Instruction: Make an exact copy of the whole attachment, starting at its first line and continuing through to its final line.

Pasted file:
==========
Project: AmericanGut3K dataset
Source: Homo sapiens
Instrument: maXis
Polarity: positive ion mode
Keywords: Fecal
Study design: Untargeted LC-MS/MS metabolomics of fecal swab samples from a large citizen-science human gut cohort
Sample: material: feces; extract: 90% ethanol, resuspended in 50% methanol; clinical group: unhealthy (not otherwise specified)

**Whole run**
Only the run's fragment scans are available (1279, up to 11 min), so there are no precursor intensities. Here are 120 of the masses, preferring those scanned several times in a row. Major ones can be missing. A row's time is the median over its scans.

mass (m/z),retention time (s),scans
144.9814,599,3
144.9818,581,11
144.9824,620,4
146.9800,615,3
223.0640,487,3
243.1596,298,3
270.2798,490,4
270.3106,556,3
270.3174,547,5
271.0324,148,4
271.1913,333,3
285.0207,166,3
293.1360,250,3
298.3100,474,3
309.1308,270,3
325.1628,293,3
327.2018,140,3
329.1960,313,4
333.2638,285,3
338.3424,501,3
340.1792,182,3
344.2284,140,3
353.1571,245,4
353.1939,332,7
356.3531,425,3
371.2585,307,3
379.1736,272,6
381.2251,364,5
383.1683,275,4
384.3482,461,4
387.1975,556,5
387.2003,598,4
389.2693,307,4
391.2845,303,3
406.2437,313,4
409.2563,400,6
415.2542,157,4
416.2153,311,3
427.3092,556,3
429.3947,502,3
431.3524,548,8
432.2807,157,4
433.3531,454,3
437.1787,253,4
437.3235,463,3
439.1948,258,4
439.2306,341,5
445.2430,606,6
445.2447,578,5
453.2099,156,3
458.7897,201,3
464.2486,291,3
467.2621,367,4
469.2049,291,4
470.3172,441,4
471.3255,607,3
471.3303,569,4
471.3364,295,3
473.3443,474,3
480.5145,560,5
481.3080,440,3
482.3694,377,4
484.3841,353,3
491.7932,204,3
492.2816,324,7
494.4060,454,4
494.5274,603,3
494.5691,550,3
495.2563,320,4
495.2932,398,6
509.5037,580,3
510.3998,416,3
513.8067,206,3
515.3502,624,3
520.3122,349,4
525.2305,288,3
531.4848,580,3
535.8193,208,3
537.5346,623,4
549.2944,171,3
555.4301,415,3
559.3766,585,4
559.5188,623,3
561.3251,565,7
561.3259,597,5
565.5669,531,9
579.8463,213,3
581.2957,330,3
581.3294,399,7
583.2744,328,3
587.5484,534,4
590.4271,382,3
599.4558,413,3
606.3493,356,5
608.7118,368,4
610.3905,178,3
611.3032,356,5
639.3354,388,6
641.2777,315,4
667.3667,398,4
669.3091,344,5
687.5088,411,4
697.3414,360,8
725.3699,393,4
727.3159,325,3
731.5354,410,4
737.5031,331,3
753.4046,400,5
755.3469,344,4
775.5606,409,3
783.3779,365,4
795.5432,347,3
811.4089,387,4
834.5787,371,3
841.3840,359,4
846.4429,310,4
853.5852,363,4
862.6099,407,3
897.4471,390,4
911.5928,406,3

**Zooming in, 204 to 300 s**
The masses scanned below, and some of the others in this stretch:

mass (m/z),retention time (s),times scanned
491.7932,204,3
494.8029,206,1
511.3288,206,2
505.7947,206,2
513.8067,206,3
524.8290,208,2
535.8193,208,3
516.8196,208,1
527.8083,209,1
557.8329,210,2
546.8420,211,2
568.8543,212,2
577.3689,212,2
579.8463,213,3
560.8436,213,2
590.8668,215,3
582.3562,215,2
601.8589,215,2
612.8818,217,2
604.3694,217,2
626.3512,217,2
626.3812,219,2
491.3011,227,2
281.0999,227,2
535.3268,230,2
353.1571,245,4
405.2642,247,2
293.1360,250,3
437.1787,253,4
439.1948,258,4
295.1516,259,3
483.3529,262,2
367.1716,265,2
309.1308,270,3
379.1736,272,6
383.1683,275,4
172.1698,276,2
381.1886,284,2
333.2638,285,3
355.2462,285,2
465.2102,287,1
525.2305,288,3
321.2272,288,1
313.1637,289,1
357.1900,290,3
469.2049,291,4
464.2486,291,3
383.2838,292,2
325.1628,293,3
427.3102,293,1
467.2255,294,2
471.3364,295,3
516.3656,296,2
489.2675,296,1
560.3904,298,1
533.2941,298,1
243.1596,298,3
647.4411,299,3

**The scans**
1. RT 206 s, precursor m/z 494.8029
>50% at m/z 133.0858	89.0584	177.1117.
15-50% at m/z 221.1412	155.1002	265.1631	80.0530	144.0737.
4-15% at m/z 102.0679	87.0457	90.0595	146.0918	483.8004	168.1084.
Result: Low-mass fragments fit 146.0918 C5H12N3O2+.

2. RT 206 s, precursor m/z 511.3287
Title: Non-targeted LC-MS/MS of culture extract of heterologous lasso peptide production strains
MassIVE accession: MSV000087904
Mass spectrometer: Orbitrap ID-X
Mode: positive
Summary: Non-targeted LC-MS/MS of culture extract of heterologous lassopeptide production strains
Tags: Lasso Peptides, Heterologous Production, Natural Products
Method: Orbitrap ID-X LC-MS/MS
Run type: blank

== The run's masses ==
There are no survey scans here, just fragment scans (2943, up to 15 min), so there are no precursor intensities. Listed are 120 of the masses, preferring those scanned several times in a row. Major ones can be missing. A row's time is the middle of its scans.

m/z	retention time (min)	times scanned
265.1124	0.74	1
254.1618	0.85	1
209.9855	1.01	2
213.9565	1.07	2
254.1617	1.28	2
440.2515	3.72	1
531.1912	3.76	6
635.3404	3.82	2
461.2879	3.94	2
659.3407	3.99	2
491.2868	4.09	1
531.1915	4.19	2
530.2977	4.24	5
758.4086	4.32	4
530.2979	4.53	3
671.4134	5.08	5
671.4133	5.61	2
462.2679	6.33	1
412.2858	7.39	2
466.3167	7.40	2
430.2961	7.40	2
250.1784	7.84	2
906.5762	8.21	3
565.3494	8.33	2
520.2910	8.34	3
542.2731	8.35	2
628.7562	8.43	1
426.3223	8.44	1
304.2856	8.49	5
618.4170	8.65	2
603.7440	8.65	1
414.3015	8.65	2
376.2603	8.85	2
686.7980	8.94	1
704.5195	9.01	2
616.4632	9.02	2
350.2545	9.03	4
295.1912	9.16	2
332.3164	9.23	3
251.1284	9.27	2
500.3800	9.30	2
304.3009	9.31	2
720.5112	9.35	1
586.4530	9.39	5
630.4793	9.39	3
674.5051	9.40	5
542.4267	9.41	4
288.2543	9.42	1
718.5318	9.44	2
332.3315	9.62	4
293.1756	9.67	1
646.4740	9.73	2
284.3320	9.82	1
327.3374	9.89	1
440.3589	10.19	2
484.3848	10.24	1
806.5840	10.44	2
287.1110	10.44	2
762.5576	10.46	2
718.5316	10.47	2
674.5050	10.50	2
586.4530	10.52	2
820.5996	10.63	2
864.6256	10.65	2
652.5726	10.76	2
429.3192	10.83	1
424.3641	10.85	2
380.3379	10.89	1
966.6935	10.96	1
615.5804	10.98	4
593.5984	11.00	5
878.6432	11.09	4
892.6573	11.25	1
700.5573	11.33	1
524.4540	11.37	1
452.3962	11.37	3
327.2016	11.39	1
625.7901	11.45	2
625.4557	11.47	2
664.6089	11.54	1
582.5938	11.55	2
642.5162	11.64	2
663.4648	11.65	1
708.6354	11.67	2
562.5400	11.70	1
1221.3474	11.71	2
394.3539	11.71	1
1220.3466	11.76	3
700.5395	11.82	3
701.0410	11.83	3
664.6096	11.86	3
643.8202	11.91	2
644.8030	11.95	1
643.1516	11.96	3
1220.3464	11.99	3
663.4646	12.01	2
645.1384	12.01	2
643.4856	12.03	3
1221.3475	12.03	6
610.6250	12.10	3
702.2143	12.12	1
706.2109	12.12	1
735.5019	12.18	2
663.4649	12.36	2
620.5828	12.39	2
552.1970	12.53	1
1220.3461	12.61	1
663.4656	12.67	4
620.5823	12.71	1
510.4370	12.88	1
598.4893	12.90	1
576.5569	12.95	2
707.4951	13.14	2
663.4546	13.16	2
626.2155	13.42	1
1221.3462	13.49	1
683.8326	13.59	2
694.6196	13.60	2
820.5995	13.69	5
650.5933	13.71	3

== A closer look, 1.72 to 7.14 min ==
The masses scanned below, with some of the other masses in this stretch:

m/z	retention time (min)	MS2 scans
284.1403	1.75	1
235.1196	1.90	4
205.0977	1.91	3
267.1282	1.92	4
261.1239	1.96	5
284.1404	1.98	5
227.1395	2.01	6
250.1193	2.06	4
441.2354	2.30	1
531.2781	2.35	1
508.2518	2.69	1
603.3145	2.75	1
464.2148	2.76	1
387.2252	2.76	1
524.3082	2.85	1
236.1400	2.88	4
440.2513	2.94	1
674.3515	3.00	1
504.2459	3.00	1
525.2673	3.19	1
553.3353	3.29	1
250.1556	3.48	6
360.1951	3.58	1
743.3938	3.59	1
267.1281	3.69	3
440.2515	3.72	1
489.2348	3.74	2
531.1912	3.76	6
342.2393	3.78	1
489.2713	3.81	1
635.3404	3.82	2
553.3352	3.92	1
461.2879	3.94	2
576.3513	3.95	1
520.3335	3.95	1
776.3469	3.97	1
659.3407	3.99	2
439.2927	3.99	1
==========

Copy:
Project: AmericanGut3K dataset
Source: Homo sapiens
Instrument: maXis
Polarity: positive ion mode
Keywords: Fecal
Study design: Untargeted LC-MS/MS metabolomics of fecal swab samples from a large citizen-science human gut cohort
Sample: material: feces; extract: 90% ethanol, resuspended in 50% methanol; clinical group: unhealthy (not otherwise specified)

**Whole run**
Only the run's fragment scans are available (1279, up to 11 min), so there are no precursor intensities. Here are 120 of the masses, preferring those scanned several times in a row. Major ones can be missing. A row's time is the median over its scans.

mass (m/z),retention time (s),scans
144.9814,599,3
144.9818,581,11
144.9824,620,4
146.9800,615,3
223.0640,487,3
243.1596,298,3
270.2798,490,4
270.3106,556,3
270.3174,547,5
271.0324,148,4
271.1913,333,3
285.0207,166,3
293.1360,250,3
298.3100,474,3
309.1308,270,3
325.1628,293,3
327.2018,140,3
329.1960,313,4
333.2638,285,3
338.3424,501,3
340.1792,182,3
344.2284,140,3
353.1571,245,4
353.1939,332,7
356.3531,425,3
371.2585,307,3
379.1736,272,6
381.2251,364,5
383.1683,275,4
384.3482,461,4
387.1975,556,5
387.2003,598,4
389.2693,307,4
391.2845,303,3
406.2437,313,4
409.2563,400,6
415.2542,157,4
416.2153,311,3
427.3092,556,3
429.3947,502,3
431.3524,548,8
432.2807,157,4
433.3531,454,3
437.1787,253,4
437.3235,463,3
439.1948,258,4
439.2306,341,5
445.2430,606,6
445.2447,578,5
453.2099,156,3
458.7897,201,3
464.2486,291,3
467.2621,367,4
469.2049,291,4
470.3172,441,4
471.3255,607,3
471.3303,569,4
471.3364,295,3
473.3443,474,3
480.5145,560,5
481.3080,440,3
482.3694,377,4
484.3841,353,3
491.7932,204,3
492.2816,324,7
494.4060,454,4
494.5274,603,3
494.5691,550,3
495.2563,320,4
495.2932,398,6
509.5037,580,3
510.3998,416,3
513.8067,206,3
515.3502,624,3
520.3122,349,4
525.2305,288,3
531.4848,580,3
535.8193,208,3
537.5346,623,4
549.2944,171,3
555.4301,415,3
559.3766,585,4
559.5188,623,3
561.3251,565,7
561.3259,597,5
565.5669,531,9
579.8463,213,3
581.2957,330,3
581.3294,399,7
583.2744,328,3
587.5484,534,4
590.4271,382,3
599.4558,413,3
606.3493,356,5
608.7118,368,4
610.3905,178,3
611.3032,356,5
639.3354,388,6
641.2777,315,4
667.3667,398,4
669.3091,344,5
687.5088,411,4
697.3414,360,8
725.3699,393,4
727.3159,325,3
731.5354,410,4
737.5031,331,3
753.4046,400,5
755.3469,344,4
775.5606,409,3
783.3779,365,4
795.5432,347,3
811.4089,387,4
834.5787,371,3
841.3840,359,4
846.4429,310,4
853.5852,363,4
862.6099,407,3
897.4471,390,4
911.5928,406,3

**Zooming in, 204 to 300 s**
The masses scanned below, and some of the others in this stretch:

mass (m/z),retention time (s),times scanned
491.7932,204,3
494.8029,206,1
511.3288,206,2
505.7947,206,2
513.8067,206,3
524.8290,208,2
535.8193,208,3
516.8196,208,1
527.8083,209,1
557.8329,210,2
546.8420,211,2
568.8543,212,2
577.3689,212,2
579.8463,213,3
560.8436,213,2
590.8668,215,3
582.3562,215,2
601.8589,215,2
612.8818,217,2
604.3694,217,2
626.3512,217,2
626.3812,219,2
491.3011,227,2
281.0999,227,2
535.3268,230,2
353.1571,245,4
405.2642,247,2
293.1360,250,3
437.1787,253,4
439.1948,258,4
295.1516,259,3
483.3529,262,2
367.1716,265,2
309.1308,270,3
379.1736,272,6
383.1683,275,4
172.1698,276,2
381.1886,284,2
333.2638,285,3
355.2462,285,2
465.2102,287,1
525.2305,288,3
321.2272,288,1
313.1637,289,1
357.1900,290,3
469.2049,291,4
464.2486,291,3
383.2838,292,2
325.1628,293,3
427.3102,293,1
467.2255,294,2
471.3364,295,3
516.3656,296,2
489.2675,296,1
560.3904,298,1
533.2941,298,1
243.1596,298,3
647.4411,299,3

**The scans**
1. RT 206 s, precursor m/z 494.8029
>50% at m/z 133.0858	89.0584	177.1117.
15-50% at m/z 221.1412	155.1002	265.1631	80.0530	144.0737.
4-15% at m/z 102.0679	87.0457	90.0595	146.0918	483.8004	168.1084.
Result: Low-mass fragments fit 146.0918 C5H12N3O2+.

2. RT 206 s, precursor m/z 511.3287
Title: Non-targeted LC-MS/MS of culture extract of heterologous lasso peptide production strains
MassIVE accession: MSV000087904
Mass spectrometer: Orbitrap ID-X
Mode: positive
Summary: Non-targeted LC-MS/MS of culture extract of heterologous lassopeptide production strains
Tags: Lasso Peptides, Heterologous Production, Natural Products
Method: Orbitrap ID-X LC-MS/MS
Run type: blank

== The run's masses ==
There are no survey scans here, just fragment scans (2943, up to 15 min), so there are no precursor intensities. Listed are 120 of the masses, preferring those scanned several times in a row. Major ones can be missing. A row's time is the middle of its scans.

m/z	retention time (min)	times scanned
265.1124	0.74	1
254.1618	0.85	1
209.9855	1.01	2
213.9565	1.07	2
254.1617	1.28	2
440.2515	3.72	1
531.1912	3.76	6
635.3404	3.82	2
461.2879	3.94	2
659.3407	3.99	2
491.2868	4.09	1
531.1915	4.19	2
530.2977	4.24	5
758.4086	4.32	4
530.2979	4.53	3
671.4134	5.08	5
671.4133	5.61	2
462.2679	6.33	1
412.2858	7.39	2
466.3167	7.40	2
430.2961	7.40	2
250.1784	7.84	2
906.5762	8.21	3
565.3494	8.33	2
520.2910	8.34	3
542.2731	8.35	2
628.7562	8.43	1
426.3223	8.44	1
304.2856	8.49	5
618.4170	8.65	2
603.7440	8.65	1
414.3015	8.65	2
376.2603	8.85	2
686.7980	8.94	1
704.5195	9.01	2
616.4632	9.02	2
350.2545	9.03	4
295.1912	9.16	2
332.3164	9.23	3
251.1284	9.27	2
500.3800	9.30	2
304.3009	9.31	2
720.5112	9.35	1
586.4530	9.39	5
630.4793	9.39	3
674.5051	9.40	5
542.4267	9.41	4
288.2543	9.42	1
718.5318	9.44	2
332.3315	9.62	4
293.1756	9.67	1
646.4740	9.73	2
284.3320	9.82	1
327.3374	9.89	1
440.3589	10.19	2
484.3848	10.24	1
806.5840	10.44	2
287.1110	10.44	2
762.5576	10.46	2
718.5316	10.47	2
674.5050	10.50	2
586.4530	10.52	2
820.5996	10.63	2
864.6256	10.65	2
652.5726	10.76	2
429.3192	10.83	1
424.3641	10.85	2
380.3379	10.89	1
966.6935	10.96	1
615.5804	10.98	4
593.5984	11.00	5
878.6432	11.09	4
892.6573	11.25	1
700.5573	11.33	1
524.4540	11.37	1
452.3962	11.37	3
327.2016	11.39	1
625.7901	11.45	2
625.4557	11.47	2
664.6089	11.54	1
582.5938	11.55	2
642.5162	11.64	2
663.4648	11.65	1
708.6354	11.67	2
562.5400	11.70	1
1221.3474	11.71	2
394.3539	11.71	1
1220.3466	11.76	3
700.5395	11.82	3
701.0410	11.83	3
664.6096	11.86	3
643.8202	11.91	2
644.8030	11.95	1
643.1516	11.96	3
1220.3464	11.99	3
663.4646	12.01	2
645.1384	12.01	2
643.4856	12.03	3
1221.3475	12.03	6
610.6250	12.10	3
702.2143	12.12	1
706.2109	12.12	1
735.5019	12.18	2
663.4649	12.36	2
620.5828	12.39	2
552.1970	12.53	1
1220.3461	12.61	1
663.4656	12.67	4
620.5823	12.71	1
510.4370	12.88	1
598.4893	12.90	1
576.5569	12.95	2
707.4951	13.14	2
663.4546	13.16	2
626.2155	13.42	1
1221.3462	13.49	1
683.8326	13.59	2
694.6196	13.60	2
820.5995	13.69	5
650.5933	13.71	3

== A closer look, 1.72 to 7.14 min ==
The masses scanned below, with some of the other masses in this stretch:

m/z	retention time (min)	MS2 scans
284.1403	1.75	1
235.1196	1.90	4
205.0977	1.91	3
267.1282	1.92	4
261.1239	1.96	5
284.1404	1.98	5
227.1395	2.01	6
250.1193	2.06	4
441.2354	2.30	1
531.2781	2.35	1
508.2518	2.69	1
603.3145	2.75	1
464.2148	2.76	1
387.2252	2.76	1
524.3082	2.85	1
236.1400	2.88	4
440.2513	2.94	1
674.3515	3.00	1
504.2459	3.00	1
525.2673	3.19	1
553.3353	3.29	1
250.1556	3.48	6
360.1951	3.58	1
743.3938	3.59	1
267.1281	3.69	3
440.2515	3.72	1
489.2348	3.74	2
531.1912	3.76	6
342.2393	3.78	1
489.2713	3.81	1
635.3404	3.82	2
553.3352	3.92	1
461.2879	3.94	2
576.3513	3.95	1
520.3335	3.95	1
776.3469	3.97	1
659.3407	3.99	2
439.2927	3.99	1